Citations
      • Anti-CLC-3 (CLCN3) Antibody

        Expression of CLC-3 in human D54 glioma cells.

        Immunocytochemical staining of human D4 glioma cells using Anti-CLC-3 (CLCN3) Antibody (#ACL-001), (green). CLC-3 co-localizes with cortical actin (stained with phalloidin, red) on the plasma membrane. DAPI (blue) is used to stain nuclei.
        Adapted from Cuddapah, V.A. and Sontheimer, H. (2010) J. Biol. Chem. 285, 2010. with permission of the American Society for Biochemistry and Molecular Biology.
      • Immunohistochemical staining and western blot analysis of mouse DRG sections and lysates respectively (1:200). Tested in CLC3-/- mice.
        Pang, R.P. et al. (2016) Neuropharmacology 110, 181.
      • Mouse DRG lysate (1:500).
        Pang, R.P. et al. (2016) Neuropharmacology 110, 181.
      • Human fibroblast lysate.
        Lakoma, J. et al. (2016) J. Cell. Physiol. 231, 192.
      • Human mG-63 osteosarcoma cell lysate.
        Du, S. and Yang, L. (2015) Int. Clin. Exp. Pathol. 8, 1622.
      • Mouse endothelial progenitor cells (1:500).
        Liu, J. et al. (2013) Apoptosis 18, 1262.
      • tsA cells expressing CLC-3.
        Farmer, L.M. et al. (2013) J. Physiol. 591, 1001.
      • Human glioma lysates (1:500).
        Cuddapah, V.A. et al. (2013) J. Neurosci. 33, 1427.
      • tsA cells expressing CLC-3.
        Farmer, L.M. et al. (2013) J. Physiol. 591, 1001.
      • Mouse DRG sections (1:200). Also tested in CLC3-/- mice.
        Pang, R.P. et al. (2016) Neuropharmacology 110, 181.
      • Rat brain sections (1:100).
        Farmer, L.M. et al. (2013) J. Physiol. 591, 1001.
      • Zhang, H. et al. (2013) Int. J. Biochem. Cell Biol. 45, 672.
      • Cuddapah, V.A. et al. (2012) Am. J. Physiol. 302, C527.
      • Ohtaki, H. et al. (2012) J. Neurosci. Res. 90, 2163.
      • Wang, L. et al. (2012) Am. J. Physiol. 303, C14.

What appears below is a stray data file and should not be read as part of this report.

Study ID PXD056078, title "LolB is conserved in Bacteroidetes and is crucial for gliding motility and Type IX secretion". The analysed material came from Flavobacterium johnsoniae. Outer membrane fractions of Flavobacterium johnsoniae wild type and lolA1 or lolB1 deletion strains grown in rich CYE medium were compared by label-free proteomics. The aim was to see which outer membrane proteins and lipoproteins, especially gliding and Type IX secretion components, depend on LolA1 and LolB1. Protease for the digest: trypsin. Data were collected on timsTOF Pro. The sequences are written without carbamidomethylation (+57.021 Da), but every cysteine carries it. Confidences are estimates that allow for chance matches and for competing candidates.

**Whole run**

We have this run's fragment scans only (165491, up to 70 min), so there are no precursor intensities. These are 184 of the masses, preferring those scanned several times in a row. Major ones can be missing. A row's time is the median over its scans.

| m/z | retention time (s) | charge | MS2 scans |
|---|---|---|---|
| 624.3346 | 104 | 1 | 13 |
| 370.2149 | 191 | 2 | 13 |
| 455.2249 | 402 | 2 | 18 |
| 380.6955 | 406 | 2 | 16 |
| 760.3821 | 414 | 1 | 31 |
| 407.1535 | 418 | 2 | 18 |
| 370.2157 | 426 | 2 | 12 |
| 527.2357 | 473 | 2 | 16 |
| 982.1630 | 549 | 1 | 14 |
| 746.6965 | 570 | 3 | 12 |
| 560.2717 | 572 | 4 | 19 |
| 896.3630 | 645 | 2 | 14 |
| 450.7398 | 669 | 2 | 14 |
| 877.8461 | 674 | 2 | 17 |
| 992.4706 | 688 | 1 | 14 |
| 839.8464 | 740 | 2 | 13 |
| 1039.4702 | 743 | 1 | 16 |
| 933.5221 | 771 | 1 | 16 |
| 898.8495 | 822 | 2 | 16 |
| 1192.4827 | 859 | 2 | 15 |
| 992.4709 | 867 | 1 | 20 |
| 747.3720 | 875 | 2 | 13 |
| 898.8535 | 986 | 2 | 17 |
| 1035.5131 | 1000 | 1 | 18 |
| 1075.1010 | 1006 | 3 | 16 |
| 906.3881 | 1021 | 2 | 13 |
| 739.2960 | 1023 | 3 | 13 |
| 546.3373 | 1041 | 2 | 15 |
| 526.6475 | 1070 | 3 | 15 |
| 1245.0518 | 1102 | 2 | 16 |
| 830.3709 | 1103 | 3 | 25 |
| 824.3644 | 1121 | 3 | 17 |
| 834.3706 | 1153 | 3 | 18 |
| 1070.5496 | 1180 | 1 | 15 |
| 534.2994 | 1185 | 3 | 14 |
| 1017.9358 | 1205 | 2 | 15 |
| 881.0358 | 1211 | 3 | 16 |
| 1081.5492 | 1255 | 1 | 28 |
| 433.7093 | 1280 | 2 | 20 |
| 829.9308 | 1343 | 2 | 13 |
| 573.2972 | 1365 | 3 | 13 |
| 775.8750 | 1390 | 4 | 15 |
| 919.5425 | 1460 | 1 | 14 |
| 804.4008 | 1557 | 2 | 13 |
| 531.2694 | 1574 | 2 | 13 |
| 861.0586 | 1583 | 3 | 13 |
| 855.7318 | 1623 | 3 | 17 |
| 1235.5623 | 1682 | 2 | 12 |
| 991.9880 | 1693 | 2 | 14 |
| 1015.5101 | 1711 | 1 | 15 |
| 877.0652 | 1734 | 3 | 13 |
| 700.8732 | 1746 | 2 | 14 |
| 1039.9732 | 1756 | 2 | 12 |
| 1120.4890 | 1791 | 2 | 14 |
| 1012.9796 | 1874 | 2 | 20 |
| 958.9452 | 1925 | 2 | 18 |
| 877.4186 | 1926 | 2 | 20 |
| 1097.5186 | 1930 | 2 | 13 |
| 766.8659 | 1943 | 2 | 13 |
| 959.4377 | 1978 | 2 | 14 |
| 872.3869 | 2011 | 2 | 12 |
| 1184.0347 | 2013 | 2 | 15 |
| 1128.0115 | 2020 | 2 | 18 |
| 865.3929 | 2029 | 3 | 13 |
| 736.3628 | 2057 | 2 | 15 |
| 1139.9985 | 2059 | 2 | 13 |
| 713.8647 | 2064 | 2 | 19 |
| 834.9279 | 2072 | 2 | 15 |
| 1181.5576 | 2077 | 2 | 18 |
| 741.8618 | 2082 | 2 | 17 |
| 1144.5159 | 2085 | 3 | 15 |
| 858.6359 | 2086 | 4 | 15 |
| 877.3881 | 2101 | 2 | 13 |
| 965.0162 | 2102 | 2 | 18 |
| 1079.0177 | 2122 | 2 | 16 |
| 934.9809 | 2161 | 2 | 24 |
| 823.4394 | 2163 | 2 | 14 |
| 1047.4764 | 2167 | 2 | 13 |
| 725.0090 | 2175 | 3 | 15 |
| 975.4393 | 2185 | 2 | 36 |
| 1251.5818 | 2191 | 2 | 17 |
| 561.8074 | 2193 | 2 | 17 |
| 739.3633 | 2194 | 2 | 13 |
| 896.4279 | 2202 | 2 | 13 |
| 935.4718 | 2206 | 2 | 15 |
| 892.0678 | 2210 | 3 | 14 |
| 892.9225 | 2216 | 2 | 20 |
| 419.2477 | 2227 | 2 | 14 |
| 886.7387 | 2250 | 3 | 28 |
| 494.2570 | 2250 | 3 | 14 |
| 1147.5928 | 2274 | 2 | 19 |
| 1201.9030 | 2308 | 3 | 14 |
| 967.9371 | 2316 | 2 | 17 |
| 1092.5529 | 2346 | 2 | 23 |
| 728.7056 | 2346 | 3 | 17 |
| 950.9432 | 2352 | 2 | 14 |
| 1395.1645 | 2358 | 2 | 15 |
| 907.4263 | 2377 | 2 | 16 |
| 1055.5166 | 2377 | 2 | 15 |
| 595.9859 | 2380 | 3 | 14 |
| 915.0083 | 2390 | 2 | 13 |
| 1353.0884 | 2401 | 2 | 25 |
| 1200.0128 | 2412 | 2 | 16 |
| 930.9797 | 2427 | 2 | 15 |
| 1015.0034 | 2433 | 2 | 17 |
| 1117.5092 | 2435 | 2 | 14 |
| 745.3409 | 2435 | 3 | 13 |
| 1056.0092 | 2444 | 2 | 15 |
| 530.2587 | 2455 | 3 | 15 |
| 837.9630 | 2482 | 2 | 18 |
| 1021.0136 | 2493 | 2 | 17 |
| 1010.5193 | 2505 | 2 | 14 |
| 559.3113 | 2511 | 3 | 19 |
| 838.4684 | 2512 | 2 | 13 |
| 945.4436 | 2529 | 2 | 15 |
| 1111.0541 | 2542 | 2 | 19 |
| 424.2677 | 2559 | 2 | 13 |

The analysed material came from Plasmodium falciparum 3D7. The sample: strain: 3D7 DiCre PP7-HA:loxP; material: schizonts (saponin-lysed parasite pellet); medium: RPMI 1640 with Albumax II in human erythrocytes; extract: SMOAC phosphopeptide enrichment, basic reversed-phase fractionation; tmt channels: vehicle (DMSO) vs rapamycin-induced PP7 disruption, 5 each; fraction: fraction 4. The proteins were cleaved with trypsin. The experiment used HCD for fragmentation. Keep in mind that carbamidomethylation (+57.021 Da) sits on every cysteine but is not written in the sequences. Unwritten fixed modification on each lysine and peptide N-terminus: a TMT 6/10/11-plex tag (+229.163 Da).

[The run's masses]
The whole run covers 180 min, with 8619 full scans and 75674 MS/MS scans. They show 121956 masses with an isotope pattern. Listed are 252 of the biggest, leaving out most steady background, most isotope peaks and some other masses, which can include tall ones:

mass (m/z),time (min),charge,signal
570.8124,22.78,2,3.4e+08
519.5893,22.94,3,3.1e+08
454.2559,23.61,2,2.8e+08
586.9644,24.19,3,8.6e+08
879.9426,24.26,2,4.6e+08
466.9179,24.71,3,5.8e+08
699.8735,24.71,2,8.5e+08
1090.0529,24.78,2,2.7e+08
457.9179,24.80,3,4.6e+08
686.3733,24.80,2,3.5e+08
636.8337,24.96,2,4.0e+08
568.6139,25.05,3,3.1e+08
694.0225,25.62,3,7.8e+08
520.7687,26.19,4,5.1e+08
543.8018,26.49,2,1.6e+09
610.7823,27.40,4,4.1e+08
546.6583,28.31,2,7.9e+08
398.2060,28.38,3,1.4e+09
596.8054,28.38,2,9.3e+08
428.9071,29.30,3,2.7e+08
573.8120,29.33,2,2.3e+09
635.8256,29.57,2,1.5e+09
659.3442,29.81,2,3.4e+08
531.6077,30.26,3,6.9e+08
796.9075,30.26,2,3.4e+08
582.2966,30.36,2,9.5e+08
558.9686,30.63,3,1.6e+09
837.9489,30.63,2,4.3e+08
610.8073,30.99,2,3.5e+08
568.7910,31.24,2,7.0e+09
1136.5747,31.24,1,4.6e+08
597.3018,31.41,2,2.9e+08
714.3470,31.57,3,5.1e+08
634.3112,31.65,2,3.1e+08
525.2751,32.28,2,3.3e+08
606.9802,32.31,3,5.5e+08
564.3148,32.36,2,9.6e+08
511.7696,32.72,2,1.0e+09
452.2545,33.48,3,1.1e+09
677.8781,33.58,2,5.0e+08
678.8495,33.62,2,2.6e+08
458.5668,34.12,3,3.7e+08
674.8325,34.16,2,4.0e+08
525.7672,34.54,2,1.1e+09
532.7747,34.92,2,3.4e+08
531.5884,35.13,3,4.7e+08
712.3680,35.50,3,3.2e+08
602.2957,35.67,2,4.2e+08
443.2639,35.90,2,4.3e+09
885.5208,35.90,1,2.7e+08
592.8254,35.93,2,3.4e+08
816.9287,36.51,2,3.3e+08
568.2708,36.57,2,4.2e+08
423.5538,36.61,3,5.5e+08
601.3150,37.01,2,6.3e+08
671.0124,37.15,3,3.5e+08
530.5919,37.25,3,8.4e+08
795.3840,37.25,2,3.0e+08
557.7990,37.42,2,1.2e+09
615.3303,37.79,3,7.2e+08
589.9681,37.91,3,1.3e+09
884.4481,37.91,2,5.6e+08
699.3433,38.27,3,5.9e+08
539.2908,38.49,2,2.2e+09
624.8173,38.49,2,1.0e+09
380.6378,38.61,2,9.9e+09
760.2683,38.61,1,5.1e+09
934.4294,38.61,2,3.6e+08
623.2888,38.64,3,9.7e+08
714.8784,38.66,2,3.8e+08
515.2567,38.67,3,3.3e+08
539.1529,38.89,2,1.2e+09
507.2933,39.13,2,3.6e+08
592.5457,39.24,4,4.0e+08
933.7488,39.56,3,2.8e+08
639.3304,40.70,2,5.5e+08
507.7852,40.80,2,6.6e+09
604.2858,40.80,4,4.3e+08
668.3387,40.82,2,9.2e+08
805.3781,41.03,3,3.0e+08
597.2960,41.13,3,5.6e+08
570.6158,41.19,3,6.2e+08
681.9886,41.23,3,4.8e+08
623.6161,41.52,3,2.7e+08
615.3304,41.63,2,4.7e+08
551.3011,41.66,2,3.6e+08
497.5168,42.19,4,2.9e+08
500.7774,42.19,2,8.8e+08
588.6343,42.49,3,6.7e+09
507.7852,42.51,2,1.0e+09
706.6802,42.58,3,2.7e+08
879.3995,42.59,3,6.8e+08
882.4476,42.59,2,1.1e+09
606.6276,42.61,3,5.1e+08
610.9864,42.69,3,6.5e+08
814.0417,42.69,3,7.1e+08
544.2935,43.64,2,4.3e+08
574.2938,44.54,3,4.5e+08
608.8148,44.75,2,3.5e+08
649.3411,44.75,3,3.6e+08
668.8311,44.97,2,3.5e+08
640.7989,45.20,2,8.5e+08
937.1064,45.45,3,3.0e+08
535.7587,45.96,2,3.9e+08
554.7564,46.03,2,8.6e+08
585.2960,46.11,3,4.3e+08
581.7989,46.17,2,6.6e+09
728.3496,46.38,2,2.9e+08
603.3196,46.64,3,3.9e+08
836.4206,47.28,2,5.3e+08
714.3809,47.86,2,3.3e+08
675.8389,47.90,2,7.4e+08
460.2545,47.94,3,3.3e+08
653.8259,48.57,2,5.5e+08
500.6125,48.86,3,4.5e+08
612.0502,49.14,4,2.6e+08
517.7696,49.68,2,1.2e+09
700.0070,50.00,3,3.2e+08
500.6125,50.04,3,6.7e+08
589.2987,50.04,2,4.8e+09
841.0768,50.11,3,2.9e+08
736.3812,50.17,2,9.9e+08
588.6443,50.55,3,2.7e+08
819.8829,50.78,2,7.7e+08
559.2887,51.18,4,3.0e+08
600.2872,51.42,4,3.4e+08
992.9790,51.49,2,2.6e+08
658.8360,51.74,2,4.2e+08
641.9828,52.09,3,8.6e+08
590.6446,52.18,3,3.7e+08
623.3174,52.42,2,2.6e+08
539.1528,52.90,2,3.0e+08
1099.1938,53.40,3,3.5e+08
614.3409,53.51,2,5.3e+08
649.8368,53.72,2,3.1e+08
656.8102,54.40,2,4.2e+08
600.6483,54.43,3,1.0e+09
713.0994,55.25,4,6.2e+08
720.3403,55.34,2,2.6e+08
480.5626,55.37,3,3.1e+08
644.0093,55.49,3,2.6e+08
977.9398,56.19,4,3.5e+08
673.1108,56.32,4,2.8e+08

• Yang, L. et al. (2011) J. Cell. Physiol. 226, 2516.
      • Liu, Y.J. et al. (2010) Hypertension 56, 445.
      • Schenck, S. et al. (2009) Nat. Neurosci. 12, 156.
      • Habela, C.W. et al. (2008) J. Neurosci. 28, 9205.
      • Li, H. et al. (2008) Arch Otolaryngol Head Neck Surg. 134, 301.
      • Yin, Z. et al. (2008) Am. J. Physiol. Cell Physiol. 294, C535.
      • Kasinathan, R.S. et al. (2007) FEBS Lett. 581, 5407.
      • Li, S.J. et al. (2006) J. Biochem. 139, 813.
      • Lemonnier, L. et al. (2005) Endocr. Relat. Cancer 12, 335.
      • Hara-Chikuma, M. et al. (2005) J. Biol. Chem. 280, 1241.
      • Zhou, J-G. et al. (2005) J. Biol. Chem. 280, 7301.
      • Fadool, D.A. et al. (2004) Neuron 41, 389.
      • Lemonnier, L. et al. (2004) Cancer Res. 64, 4841.
      • Robinson, N.C. et al. (2004) J. Physiol. 556.2, 353.
      • Koni, P.A. et al. (2003) J. Biol. Chem. 278, 39443.
      • Olsen, M.L. et al. (2003) J. Neurosci. 23, 5572.
      • Hermoso, M. et al. (2002) J. Biol. Chem. 277, 40066.
      • Tsuboi, T. et al. (2002) Biophys. J. 83, 172.
      • Weng, T.X. et al. (2002) Am. J. Physiol. Cell Physiol. 283, 839.
      • Duan, D. et al. (2001) J. Physiol. 531, 437.
      • Britton, F.C. et al. (2000) Am. J. Physiol. 279, H2225.
      • Weylandt, K-H. et al. (2001) J. Biol. Chem. 276, 17461.
      • Wang, L. et al. (2000) J. Physiol. 524.1, 63.
      • Wills, N.K. et al. (2000) Invest. Ophalmol. Vis. Sci. 41, 4247.
      • Shimada, K. et al. (2000) Am J. Physiol. 279, G268.
      • Luyckx, V.A. et al. (1999) Proc. Natl. Acad. Sci. USA 96, 12174.